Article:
Curation, cultivation and permission are the core of a strong social content plan.
Today’s social marketer faces a daunting challenge: how to generate content that drives awareness and conversion without significant advertising dollars to an audience that is oversaturated and difficult to reach? One global airline answered this challenge by turning to user generated content (UGC). The company curated and republished content that aligned to its social marketing strategy and grew the quantity of content it published. Engagement with this content was consistently higher than their brand-developed content.
84% of millennials say UGC from strangers has at least some influence on what they buy.
The effective use of UGC requires a solid social marketing strategy supported by a social content strategy, noted Jay Wilson, research director, Gartner for Marketing Leaders. It also requires firm understanding of permission best practices to stay on the right side of the legal and reputational line.
Follow these three tenets to leverage the full power of UGC and avoid the perils of consent issues.
Clarify the role of user content
UGC is particularly suited to driving consideration and conversion given its authenticity. 84% of millennials say UGC from strangers has at least some influence on what they buy. The PGA Tour Superstore launched a UGC-driven holiday gift guide that converted at a 40% higher rate. Revisit your social marketing strategy and the content pillars that support it to determine where UGC can add authenticity and scale to your efforts.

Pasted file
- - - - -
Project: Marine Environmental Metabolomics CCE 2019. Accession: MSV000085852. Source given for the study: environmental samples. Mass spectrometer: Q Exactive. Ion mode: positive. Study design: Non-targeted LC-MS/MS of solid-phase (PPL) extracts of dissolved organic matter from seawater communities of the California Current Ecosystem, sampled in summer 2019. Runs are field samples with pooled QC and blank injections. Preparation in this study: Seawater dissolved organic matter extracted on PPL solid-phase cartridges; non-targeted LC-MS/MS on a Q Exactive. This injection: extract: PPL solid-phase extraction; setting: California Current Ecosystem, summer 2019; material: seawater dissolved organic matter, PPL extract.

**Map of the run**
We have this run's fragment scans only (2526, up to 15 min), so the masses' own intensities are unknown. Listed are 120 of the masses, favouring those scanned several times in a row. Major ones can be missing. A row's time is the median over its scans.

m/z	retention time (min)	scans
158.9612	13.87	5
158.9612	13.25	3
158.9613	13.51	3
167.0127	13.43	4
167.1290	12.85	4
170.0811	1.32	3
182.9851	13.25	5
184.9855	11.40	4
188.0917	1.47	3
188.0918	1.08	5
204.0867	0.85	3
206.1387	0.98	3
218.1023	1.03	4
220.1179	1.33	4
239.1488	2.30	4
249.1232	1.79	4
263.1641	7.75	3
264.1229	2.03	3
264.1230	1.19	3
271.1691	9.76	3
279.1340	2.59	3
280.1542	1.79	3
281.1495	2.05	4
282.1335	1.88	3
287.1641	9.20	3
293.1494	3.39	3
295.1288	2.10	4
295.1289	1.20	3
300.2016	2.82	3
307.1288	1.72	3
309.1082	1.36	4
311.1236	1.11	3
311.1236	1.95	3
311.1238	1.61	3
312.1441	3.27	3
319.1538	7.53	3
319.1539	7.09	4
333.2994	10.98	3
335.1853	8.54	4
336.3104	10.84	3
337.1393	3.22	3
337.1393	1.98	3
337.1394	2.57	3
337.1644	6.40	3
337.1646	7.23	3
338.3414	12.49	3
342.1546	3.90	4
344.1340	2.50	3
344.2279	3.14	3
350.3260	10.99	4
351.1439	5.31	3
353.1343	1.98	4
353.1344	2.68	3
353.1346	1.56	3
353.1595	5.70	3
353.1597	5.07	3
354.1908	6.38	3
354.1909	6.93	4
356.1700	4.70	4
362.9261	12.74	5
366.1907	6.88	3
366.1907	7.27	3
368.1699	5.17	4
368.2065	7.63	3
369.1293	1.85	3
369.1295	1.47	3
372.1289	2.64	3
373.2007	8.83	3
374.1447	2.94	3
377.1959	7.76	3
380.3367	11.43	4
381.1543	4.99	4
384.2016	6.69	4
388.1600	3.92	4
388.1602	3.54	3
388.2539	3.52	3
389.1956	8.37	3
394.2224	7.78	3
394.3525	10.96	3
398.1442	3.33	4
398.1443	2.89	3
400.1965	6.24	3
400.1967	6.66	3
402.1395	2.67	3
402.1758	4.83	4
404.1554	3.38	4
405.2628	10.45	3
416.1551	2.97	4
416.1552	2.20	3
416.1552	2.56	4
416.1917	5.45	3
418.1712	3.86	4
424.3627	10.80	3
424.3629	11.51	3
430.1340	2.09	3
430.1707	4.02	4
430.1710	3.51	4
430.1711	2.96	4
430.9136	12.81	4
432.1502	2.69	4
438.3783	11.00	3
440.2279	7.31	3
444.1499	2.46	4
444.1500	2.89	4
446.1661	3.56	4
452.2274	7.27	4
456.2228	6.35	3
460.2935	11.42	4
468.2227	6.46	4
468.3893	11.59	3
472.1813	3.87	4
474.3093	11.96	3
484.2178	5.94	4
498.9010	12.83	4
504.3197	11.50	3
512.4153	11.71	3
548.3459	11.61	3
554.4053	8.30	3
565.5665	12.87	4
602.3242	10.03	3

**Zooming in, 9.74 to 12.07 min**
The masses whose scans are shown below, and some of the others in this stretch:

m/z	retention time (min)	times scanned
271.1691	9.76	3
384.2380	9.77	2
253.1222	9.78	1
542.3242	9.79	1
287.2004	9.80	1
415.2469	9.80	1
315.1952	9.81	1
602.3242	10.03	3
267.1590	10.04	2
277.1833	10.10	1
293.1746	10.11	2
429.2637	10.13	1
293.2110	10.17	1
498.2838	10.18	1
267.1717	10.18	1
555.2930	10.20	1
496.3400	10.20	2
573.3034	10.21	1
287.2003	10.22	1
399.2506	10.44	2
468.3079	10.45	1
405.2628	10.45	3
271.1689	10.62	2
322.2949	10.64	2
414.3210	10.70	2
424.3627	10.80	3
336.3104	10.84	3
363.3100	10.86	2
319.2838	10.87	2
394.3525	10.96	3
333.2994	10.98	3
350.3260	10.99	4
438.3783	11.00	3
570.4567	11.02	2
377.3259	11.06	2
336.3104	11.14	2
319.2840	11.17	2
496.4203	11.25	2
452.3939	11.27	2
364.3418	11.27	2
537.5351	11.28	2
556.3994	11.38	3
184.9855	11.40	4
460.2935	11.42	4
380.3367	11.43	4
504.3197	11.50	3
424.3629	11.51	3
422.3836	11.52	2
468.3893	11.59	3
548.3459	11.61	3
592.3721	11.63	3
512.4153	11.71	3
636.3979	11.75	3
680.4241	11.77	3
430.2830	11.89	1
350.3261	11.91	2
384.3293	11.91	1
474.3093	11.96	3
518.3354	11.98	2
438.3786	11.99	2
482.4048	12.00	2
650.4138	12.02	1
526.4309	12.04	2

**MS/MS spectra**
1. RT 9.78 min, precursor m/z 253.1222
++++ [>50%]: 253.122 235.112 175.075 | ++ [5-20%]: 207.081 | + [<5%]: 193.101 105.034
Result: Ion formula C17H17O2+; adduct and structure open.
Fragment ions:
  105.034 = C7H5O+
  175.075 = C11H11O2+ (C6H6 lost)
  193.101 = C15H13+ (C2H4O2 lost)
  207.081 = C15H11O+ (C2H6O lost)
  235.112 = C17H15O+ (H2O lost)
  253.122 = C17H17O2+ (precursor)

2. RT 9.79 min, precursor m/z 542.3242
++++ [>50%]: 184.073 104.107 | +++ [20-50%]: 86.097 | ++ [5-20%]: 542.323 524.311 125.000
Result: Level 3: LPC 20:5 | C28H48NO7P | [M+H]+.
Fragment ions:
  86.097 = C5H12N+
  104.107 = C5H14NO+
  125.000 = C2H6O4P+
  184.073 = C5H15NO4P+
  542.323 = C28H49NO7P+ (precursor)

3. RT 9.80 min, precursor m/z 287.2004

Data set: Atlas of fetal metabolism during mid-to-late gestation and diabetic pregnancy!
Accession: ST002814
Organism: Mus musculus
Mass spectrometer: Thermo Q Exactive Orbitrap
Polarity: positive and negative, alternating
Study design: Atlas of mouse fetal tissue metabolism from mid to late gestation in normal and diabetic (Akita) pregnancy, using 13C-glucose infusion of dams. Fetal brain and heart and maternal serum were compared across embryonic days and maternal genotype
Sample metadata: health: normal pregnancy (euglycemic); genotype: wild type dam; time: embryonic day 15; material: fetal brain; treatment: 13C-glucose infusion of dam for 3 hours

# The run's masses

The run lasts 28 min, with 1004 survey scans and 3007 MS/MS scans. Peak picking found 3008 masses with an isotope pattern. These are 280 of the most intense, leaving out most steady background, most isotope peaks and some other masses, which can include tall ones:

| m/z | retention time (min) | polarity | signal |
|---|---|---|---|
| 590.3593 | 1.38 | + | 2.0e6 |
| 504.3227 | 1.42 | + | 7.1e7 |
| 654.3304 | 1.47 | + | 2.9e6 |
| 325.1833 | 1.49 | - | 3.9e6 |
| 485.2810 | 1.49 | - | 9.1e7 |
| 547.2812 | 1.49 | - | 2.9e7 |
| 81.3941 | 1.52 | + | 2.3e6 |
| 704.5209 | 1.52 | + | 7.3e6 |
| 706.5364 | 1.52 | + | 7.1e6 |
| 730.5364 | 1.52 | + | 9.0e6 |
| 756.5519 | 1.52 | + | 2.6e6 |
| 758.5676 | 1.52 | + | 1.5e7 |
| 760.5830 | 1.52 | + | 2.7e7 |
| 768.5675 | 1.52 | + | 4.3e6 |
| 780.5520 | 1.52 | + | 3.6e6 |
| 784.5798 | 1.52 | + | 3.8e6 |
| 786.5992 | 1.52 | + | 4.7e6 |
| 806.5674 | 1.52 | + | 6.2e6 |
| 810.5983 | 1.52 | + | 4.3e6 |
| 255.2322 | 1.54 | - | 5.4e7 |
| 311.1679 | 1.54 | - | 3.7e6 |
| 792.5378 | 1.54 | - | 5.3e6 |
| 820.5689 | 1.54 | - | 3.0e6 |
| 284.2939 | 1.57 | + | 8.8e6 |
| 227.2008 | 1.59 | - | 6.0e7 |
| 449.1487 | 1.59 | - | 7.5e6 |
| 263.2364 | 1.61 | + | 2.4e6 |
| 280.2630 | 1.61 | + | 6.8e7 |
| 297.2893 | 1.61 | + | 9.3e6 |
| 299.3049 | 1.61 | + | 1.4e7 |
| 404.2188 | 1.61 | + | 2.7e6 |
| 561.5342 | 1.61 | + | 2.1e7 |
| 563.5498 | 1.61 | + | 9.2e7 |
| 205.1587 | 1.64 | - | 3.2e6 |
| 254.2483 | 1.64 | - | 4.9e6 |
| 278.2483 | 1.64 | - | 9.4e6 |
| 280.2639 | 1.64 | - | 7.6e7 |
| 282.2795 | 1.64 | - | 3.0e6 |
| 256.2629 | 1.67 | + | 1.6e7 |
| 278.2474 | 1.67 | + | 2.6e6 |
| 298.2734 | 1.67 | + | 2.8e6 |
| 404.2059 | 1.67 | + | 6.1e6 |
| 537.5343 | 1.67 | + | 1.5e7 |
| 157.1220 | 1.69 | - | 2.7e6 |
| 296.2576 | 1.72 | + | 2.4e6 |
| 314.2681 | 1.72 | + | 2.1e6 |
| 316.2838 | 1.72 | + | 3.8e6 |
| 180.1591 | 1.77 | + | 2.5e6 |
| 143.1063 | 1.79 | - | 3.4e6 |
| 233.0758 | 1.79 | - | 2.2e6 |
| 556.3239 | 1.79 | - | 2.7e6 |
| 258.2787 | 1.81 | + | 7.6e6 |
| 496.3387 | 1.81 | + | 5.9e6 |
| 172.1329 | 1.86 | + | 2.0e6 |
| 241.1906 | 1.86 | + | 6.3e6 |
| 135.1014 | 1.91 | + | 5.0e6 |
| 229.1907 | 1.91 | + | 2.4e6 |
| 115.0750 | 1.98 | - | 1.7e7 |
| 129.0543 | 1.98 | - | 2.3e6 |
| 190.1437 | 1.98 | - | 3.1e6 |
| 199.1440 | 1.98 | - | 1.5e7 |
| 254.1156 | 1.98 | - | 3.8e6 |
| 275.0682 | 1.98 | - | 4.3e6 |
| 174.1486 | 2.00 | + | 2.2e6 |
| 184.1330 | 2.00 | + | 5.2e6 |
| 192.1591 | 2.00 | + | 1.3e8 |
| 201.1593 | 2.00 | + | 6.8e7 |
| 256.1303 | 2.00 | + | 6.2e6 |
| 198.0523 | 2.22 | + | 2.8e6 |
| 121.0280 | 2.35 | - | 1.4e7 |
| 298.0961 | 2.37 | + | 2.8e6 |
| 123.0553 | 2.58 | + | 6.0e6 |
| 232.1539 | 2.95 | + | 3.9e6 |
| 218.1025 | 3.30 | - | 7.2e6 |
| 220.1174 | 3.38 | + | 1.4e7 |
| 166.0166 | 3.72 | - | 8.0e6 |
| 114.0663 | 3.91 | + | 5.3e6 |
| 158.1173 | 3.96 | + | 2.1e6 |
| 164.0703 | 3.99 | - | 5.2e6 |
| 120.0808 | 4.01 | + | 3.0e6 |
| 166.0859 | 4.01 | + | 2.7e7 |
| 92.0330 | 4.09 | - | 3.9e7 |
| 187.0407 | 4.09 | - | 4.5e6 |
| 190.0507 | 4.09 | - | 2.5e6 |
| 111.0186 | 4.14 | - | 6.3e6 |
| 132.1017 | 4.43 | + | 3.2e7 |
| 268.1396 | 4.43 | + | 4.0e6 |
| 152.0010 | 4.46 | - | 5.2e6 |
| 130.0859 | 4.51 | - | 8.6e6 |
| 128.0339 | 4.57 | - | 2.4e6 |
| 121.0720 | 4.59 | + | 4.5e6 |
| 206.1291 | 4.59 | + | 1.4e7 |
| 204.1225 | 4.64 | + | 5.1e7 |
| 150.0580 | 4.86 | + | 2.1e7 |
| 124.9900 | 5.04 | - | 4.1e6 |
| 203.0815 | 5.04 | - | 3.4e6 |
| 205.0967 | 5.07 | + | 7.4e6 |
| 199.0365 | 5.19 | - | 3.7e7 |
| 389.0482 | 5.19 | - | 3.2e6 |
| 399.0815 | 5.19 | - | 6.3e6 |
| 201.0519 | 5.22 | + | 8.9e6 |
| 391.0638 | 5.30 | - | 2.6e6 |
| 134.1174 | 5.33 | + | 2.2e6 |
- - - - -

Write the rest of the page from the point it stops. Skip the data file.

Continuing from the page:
Cultivate and curate
Curating UGC is straightforward. Use social listening tools to identify relevant content on the social Web and republish it to your audience. The global airline that aligned UGC efforts to their broader social marketing efforts did so by focusing on three key topic areas: positive customer testimonials, travel stories about destinations and trending news relevant for its brand. Their agency set aside an hour a day to curate relevant content.
Test curating UGC content relevant to your brand on one or two social networks and see what works.
Cultivation focuses on encouraging your customers to create and share content as part of a campaign-based initiative. Cultivating content requires planning to execute properly and avoid risk. Test curating UGC content relevant to your brand on one or two social networks and see what works. Determine where UGC can deliver against a specific business objective, such as increasing engagement with a niche target audience, and develop a campaign to cultivate that content.
Whether curating or cultivating user content, it’s important to develop consistent permission guidelines for implied or express consent.
There’s a difference between implied and express consent as they relate to marketing initiatives.
Consent for curation
Since curating UGC means finding the content “in the wild” without any specific brand guidance, this type of content typically requires express consent where a user gives direct permission to a marketer to use a specific piece of content for a specific purpose.
Consent for cultivation
Since cultivating UGC means marketers proactively ask users to generate content with the anticipation it will be republished, there is implied consent that the content will be used by the marketer. Unique campaign hashtags have the benefit of implying that a user is submitting content for the campaign.
In general it’s easier to curate a piece of content than cultivate the creation of content but more work to get the express permission to use that curated content than implied consent for the cultivated piece of content. It is a best practice, once implied or express consent is satisfied, to credit the user who created the content wherever it is republished.
Mr. Wilson said that it’s important to obtain proper guidance from your legal teams prior to repurposing any UGC as part of an advertising or marketing effort.
Gartner for Marketing Leaders clients can read more in Fuel Your Social Marketing With User- Generated Content by Jay Wilson.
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